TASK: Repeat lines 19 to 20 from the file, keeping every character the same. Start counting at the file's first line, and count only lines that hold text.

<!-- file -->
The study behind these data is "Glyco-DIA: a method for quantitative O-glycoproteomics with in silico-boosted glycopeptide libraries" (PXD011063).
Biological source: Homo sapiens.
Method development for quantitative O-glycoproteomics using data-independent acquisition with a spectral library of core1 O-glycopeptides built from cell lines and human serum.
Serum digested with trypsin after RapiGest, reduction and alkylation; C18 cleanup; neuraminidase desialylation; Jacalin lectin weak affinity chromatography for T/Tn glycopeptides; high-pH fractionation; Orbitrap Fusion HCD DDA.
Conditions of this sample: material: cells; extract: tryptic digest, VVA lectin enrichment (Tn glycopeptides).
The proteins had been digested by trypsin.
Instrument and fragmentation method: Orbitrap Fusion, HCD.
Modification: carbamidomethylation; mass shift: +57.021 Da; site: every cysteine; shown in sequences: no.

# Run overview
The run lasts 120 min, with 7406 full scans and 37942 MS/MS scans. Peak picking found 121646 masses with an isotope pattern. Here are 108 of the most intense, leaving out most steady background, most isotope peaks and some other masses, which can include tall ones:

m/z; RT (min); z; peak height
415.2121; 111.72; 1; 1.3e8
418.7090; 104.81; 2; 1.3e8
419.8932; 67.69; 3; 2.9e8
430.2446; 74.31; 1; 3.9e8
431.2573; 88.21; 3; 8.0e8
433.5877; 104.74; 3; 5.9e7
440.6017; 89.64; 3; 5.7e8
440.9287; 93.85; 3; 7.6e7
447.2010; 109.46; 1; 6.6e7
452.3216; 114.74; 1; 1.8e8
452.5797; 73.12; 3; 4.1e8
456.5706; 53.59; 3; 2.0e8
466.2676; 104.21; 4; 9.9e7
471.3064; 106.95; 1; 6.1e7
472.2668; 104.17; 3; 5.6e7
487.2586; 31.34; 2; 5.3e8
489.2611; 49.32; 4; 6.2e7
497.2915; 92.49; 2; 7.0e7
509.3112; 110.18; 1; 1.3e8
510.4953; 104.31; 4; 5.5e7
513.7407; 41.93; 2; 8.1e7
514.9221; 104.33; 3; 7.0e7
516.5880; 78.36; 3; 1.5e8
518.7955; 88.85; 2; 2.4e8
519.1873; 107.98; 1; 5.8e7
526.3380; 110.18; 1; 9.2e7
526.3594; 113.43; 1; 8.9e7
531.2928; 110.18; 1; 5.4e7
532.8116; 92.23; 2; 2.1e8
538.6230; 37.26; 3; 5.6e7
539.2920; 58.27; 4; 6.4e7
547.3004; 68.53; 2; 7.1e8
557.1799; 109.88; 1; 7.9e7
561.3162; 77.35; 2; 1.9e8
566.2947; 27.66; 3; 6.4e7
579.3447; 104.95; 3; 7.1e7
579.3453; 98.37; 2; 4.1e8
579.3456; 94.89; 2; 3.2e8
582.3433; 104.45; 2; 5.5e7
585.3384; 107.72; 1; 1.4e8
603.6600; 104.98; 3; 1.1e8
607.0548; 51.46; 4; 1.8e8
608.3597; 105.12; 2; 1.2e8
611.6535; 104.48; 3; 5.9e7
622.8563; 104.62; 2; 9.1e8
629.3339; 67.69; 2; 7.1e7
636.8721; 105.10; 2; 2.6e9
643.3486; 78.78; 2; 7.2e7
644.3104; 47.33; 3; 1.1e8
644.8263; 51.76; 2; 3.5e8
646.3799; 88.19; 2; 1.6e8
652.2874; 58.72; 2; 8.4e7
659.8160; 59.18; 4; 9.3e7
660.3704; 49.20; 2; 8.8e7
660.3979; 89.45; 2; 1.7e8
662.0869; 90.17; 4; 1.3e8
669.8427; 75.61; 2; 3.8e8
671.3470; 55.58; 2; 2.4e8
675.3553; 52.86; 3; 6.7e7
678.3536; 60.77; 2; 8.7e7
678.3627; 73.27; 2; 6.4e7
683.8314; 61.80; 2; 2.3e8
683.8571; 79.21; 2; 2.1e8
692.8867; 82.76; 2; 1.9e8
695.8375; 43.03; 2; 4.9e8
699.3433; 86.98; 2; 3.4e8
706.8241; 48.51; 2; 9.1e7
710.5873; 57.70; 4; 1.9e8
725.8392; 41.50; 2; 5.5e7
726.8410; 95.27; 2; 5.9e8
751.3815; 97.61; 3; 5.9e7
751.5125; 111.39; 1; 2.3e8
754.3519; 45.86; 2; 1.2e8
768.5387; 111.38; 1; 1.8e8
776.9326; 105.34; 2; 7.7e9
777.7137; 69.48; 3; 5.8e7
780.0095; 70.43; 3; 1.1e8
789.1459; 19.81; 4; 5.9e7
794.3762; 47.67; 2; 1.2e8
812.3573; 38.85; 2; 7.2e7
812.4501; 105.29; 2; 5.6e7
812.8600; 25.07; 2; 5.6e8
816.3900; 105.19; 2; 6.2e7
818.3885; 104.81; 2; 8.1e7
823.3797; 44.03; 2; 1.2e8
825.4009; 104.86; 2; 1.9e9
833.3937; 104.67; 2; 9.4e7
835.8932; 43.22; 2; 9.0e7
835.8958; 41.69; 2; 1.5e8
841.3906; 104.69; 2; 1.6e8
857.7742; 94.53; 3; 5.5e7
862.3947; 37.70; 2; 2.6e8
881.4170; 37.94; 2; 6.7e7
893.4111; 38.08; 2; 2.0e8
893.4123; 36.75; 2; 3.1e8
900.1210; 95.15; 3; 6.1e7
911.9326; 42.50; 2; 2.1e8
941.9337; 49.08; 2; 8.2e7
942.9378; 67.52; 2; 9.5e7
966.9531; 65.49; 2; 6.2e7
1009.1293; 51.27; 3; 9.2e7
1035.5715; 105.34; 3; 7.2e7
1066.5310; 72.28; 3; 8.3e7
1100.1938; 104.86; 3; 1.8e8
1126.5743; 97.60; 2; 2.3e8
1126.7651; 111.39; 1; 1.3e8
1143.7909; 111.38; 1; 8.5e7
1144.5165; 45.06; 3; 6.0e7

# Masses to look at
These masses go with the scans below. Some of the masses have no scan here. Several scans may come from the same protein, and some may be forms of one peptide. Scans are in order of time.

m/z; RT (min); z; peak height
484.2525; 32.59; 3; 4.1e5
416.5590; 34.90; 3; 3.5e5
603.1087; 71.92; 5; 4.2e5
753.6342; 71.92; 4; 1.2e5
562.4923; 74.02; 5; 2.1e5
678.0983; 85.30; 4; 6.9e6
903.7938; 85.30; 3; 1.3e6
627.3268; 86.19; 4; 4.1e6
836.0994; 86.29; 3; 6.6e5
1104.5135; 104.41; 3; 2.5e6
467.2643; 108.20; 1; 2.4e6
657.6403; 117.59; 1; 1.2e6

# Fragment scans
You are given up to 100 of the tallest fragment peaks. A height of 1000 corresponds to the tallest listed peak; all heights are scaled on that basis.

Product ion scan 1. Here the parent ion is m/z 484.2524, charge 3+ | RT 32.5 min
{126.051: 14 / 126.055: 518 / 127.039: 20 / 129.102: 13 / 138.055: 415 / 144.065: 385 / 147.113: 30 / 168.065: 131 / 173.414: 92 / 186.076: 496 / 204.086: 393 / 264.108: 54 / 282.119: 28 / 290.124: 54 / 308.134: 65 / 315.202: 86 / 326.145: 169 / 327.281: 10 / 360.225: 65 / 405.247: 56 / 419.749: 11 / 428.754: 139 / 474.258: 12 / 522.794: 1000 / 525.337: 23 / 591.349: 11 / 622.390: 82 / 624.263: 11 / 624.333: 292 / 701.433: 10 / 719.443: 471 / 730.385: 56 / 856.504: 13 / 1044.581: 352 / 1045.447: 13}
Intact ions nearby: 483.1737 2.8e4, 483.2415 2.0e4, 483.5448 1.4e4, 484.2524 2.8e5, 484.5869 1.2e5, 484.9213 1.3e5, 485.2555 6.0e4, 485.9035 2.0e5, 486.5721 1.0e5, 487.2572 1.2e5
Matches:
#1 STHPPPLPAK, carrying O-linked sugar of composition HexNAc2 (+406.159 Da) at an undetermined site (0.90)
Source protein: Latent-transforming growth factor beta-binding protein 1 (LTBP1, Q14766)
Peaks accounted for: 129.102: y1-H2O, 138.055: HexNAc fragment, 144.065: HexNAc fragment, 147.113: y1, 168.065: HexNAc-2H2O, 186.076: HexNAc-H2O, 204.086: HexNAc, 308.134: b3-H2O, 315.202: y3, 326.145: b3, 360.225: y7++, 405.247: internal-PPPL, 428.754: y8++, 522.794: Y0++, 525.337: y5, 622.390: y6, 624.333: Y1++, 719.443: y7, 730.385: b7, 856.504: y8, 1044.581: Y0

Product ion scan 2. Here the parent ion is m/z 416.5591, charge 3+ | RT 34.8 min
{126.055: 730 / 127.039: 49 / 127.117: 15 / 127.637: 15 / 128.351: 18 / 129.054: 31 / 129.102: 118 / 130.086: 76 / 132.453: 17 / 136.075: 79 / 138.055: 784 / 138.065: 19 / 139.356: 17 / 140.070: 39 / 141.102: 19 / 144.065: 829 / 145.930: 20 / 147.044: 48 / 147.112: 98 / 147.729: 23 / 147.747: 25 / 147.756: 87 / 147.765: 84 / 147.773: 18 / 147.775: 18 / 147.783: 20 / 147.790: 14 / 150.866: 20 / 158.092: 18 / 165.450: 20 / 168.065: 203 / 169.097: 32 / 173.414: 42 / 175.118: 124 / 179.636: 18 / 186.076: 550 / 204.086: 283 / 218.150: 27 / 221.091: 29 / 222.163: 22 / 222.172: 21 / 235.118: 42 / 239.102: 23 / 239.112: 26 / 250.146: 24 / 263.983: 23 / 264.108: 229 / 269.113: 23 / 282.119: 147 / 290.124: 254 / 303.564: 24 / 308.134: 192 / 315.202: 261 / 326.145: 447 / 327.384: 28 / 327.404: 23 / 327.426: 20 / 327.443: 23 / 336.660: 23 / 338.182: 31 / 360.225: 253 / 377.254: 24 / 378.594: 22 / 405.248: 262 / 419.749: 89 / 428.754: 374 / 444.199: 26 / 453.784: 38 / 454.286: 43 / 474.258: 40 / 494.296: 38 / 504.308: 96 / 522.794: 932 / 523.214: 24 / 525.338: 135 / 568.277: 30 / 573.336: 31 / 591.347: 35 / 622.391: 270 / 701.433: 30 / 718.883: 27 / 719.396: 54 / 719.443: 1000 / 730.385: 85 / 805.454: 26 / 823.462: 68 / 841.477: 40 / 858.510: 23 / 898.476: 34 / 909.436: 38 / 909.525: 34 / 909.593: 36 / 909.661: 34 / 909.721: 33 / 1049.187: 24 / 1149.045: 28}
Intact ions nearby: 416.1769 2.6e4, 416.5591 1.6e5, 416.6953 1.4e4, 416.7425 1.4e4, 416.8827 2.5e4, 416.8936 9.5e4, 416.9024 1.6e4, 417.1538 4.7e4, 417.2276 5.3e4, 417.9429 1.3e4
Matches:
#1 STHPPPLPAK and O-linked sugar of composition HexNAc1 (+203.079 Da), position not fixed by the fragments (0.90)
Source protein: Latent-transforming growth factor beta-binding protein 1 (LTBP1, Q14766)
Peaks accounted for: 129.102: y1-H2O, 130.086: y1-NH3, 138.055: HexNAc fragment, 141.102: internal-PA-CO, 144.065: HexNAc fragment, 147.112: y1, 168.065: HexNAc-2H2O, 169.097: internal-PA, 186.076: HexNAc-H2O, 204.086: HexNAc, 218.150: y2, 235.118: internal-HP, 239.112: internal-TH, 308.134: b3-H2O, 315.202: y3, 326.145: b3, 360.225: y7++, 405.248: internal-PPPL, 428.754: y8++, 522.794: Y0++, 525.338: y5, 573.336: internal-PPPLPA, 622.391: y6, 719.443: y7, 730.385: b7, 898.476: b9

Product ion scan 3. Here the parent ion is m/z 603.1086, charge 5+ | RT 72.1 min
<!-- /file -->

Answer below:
440.9287; 93.85; 3; 7.6e7
447.2010; 109.46; 1; 6.6e7